MAZIN: Is there a possibility that Morrison is taking the piss?… I only say because of that story of James Joyce joking about Ulysses ‘that’ll keep the academics busy for a few decades’. And from that “it works, it really works” there is something of the, how shall I say, phony about him.

I mean: I realise that may seem a little strange to take: but Joel! Nameless is a crazy crazy book that refuses to play by the rules: I thought that’s why you didn’t like it so much? Well yeah: I guess that’s what makes it interesting and why I feel like I had write all these words about it. But basically yeah: the crazy avant garde comic with the cheat codes at the back isn’t really worth the time it takes it read. Especially because (and one day I’d love to prove this in a court of law or something): but I have strong reason to suspect that the real reason Grant included the cheat code keys is to make everyone think he’s like really smart and stuff. Oooh – look at all the long words he knows. Oooh – ancient cultures and stuff. Isn’t he learned?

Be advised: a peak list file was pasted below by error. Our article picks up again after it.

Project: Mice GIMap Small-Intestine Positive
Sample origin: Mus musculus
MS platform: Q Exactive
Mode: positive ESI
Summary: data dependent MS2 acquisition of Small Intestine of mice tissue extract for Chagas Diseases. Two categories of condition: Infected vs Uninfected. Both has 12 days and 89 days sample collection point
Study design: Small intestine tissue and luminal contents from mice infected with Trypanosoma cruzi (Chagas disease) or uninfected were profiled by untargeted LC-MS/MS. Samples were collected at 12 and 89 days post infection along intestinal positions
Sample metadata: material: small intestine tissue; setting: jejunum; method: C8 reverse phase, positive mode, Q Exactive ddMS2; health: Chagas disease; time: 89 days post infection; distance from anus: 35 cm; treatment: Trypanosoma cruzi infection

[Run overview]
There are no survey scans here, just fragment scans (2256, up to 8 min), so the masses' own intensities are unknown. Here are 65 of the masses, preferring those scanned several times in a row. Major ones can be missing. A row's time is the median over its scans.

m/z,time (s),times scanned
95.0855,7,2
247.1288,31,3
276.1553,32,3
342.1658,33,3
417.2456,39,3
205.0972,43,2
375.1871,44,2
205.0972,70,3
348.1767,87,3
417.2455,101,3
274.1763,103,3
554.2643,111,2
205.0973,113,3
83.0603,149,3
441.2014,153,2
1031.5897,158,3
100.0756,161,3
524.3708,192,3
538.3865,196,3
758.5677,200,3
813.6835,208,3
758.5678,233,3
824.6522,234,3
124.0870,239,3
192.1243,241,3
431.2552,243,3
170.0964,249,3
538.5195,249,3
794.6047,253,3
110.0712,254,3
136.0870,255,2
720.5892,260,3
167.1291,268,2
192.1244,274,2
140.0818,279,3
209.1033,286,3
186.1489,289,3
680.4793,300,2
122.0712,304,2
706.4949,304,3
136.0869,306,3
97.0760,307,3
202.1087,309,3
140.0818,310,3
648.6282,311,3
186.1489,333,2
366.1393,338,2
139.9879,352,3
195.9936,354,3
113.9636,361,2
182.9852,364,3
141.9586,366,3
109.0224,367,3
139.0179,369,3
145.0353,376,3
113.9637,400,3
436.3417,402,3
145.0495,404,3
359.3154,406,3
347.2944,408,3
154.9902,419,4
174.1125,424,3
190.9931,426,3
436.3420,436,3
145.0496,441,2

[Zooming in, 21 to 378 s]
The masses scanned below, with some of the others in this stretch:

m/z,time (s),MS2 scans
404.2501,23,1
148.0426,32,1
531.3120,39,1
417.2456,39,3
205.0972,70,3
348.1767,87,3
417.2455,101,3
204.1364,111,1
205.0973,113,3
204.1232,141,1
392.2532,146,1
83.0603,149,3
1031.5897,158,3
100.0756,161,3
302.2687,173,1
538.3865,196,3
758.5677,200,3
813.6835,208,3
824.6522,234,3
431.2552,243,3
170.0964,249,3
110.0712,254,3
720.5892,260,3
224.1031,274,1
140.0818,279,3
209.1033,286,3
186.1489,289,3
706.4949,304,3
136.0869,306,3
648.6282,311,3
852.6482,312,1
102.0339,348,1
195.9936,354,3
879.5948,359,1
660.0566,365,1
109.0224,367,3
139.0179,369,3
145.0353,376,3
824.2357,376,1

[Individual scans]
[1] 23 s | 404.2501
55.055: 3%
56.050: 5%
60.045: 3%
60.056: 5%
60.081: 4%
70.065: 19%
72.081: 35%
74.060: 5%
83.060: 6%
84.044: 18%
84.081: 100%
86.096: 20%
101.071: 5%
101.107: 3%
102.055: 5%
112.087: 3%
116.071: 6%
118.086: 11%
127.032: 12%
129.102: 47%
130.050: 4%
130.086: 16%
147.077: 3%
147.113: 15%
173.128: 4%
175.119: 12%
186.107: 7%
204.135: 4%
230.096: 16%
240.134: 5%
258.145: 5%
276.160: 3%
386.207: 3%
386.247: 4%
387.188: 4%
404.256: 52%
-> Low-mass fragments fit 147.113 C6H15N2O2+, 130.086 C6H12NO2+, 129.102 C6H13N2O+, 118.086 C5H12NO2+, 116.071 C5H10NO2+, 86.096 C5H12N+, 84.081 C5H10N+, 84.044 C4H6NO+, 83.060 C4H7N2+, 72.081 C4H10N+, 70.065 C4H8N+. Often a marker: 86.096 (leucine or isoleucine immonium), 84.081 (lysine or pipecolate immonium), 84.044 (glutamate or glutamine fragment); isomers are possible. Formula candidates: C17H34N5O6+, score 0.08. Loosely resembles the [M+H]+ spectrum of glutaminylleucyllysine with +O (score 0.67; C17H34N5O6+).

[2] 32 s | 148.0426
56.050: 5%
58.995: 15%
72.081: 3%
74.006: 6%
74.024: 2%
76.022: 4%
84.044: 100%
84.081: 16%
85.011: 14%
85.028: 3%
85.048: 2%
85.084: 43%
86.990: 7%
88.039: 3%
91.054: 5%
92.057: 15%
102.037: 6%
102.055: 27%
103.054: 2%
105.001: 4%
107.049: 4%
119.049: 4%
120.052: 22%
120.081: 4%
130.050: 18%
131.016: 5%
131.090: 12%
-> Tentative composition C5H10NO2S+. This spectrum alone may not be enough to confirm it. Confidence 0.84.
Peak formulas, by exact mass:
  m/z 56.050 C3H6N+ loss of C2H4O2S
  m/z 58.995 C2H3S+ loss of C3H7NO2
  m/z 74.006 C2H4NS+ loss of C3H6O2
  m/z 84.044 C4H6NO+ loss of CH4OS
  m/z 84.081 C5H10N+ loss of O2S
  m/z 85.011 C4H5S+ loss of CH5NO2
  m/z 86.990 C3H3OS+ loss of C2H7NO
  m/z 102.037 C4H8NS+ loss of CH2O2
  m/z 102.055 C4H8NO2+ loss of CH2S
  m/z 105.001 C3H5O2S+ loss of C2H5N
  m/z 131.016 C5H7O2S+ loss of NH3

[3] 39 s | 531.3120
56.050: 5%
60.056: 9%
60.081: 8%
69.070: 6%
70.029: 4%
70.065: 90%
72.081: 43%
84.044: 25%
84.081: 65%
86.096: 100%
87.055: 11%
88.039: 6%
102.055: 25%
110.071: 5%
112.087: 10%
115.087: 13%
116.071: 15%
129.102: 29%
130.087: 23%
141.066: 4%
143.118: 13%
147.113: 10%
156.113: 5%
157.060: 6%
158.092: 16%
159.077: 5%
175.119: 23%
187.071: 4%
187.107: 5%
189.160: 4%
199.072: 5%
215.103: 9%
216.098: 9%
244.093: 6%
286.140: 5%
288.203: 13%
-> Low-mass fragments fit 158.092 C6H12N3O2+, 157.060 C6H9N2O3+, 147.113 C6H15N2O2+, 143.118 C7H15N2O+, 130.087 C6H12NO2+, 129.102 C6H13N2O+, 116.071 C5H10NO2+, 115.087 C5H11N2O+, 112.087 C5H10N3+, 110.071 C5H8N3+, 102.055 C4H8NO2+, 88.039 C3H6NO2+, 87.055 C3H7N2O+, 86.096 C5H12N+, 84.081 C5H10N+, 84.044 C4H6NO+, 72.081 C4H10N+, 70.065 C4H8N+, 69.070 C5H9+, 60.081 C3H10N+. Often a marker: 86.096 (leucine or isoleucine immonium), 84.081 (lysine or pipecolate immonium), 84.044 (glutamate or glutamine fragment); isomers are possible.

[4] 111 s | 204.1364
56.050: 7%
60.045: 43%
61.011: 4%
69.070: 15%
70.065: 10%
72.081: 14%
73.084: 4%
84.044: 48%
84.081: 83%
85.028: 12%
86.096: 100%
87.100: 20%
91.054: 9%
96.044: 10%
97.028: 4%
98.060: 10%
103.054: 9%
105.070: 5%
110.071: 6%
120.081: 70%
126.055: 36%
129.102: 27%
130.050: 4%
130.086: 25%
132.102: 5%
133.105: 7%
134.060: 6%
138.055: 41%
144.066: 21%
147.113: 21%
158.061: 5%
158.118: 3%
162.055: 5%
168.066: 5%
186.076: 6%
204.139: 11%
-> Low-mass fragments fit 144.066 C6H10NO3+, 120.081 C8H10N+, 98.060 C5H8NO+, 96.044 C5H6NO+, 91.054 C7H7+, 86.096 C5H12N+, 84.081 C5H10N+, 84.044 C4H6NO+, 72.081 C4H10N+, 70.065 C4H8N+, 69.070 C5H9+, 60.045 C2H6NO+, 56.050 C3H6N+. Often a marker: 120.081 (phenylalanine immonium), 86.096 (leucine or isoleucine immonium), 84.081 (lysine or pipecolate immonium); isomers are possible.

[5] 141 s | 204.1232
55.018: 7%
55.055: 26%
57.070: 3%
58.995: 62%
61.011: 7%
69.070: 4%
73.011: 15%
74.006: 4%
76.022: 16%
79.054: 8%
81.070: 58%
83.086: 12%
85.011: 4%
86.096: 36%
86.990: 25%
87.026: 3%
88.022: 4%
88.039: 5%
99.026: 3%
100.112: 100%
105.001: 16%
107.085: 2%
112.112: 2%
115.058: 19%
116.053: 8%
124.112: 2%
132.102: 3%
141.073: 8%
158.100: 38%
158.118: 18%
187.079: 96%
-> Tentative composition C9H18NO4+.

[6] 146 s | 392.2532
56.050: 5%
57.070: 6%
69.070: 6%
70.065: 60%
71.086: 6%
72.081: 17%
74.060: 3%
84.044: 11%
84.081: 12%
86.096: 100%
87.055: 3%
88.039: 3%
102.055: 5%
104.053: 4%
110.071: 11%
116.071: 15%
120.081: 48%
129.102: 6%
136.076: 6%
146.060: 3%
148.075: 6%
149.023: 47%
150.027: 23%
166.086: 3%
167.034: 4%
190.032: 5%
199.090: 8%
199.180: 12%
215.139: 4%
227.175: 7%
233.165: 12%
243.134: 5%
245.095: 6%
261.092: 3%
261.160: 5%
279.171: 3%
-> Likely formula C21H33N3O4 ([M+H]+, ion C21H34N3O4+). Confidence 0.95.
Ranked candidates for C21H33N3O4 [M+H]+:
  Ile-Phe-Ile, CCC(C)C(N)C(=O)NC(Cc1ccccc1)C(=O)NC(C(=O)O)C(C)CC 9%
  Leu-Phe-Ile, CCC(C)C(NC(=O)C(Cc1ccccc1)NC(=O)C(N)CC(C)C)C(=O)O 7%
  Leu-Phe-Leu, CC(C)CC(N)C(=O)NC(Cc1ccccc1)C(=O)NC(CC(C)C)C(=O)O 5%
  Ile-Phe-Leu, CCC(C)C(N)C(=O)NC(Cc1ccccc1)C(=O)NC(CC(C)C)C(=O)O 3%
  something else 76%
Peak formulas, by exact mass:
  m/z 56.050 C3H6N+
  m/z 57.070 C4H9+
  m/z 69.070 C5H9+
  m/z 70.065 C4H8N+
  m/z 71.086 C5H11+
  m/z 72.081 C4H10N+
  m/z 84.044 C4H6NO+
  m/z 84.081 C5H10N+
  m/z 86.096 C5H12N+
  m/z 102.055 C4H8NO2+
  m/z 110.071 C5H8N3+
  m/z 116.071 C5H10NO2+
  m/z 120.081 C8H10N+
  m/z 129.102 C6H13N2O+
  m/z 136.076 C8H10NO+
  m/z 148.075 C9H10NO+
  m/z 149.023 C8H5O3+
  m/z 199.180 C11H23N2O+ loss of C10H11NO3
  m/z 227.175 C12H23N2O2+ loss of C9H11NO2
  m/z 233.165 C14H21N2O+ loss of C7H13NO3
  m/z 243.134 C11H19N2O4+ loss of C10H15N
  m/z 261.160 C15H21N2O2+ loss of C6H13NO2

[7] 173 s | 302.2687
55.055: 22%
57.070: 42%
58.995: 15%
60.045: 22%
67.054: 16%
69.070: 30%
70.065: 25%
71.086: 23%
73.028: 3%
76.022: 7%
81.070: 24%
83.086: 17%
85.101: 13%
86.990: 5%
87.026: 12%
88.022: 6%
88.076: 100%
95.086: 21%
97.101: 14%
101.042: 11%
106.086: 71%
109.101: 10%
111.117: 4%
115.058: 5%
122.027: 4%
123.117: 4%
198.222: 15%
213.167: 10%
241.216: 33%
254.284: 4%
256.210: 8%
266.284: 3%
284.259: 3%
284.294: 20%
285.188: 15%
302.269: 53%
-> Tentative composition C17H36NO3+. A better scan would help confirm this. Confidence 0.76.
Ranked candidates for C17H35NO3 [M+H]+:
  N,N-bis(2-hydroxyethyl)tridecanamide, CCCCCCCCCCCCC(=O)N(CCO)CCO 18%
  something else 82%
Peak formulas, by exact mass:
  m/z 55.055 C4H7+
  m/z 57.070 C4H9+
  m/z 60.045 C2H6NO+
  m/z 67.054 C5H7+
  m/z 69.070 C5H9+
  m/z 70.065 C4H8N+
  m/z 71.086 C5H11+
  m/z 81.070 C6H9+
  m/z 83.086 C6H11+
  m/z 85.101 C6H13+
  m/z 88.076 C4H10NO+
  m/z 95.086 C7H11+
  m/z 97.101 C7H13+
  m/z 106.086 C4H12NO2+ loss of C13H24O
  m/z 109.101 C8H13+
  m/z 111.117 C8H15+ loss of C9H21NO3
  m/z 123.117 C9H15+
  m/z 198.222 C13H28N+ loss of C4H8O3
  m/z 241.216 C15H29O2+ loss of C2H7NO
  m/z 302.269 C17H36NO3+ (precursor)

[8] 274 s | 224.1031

For my friends / people who know me / people who listen to Kraken: it’s become part of the cliché of who I am that I’m constantly going on about how the world is complex and how the simple models we use to understand the world are not enough. We all talk like we know what’s going on: but if you start to scratch at your assumptions and are willing to follow your thoughts as far as they will go then you can end up in some pretty strange places. And yeah to be fair to Grant Morrison and Chris Burnham I didn’t totally hate Nameless: I just hated it mostly.

But the one thing I did like was the Marathon Man style repetition of  “What is Human?” because hey: you know what? Good question. And the “Beethoven’s symphonies and love” is a good answer for just how flat and unrepresentative it is. Because really I secretly suspect that what makes us human is our persistent and never-ending ability to put meaning in things.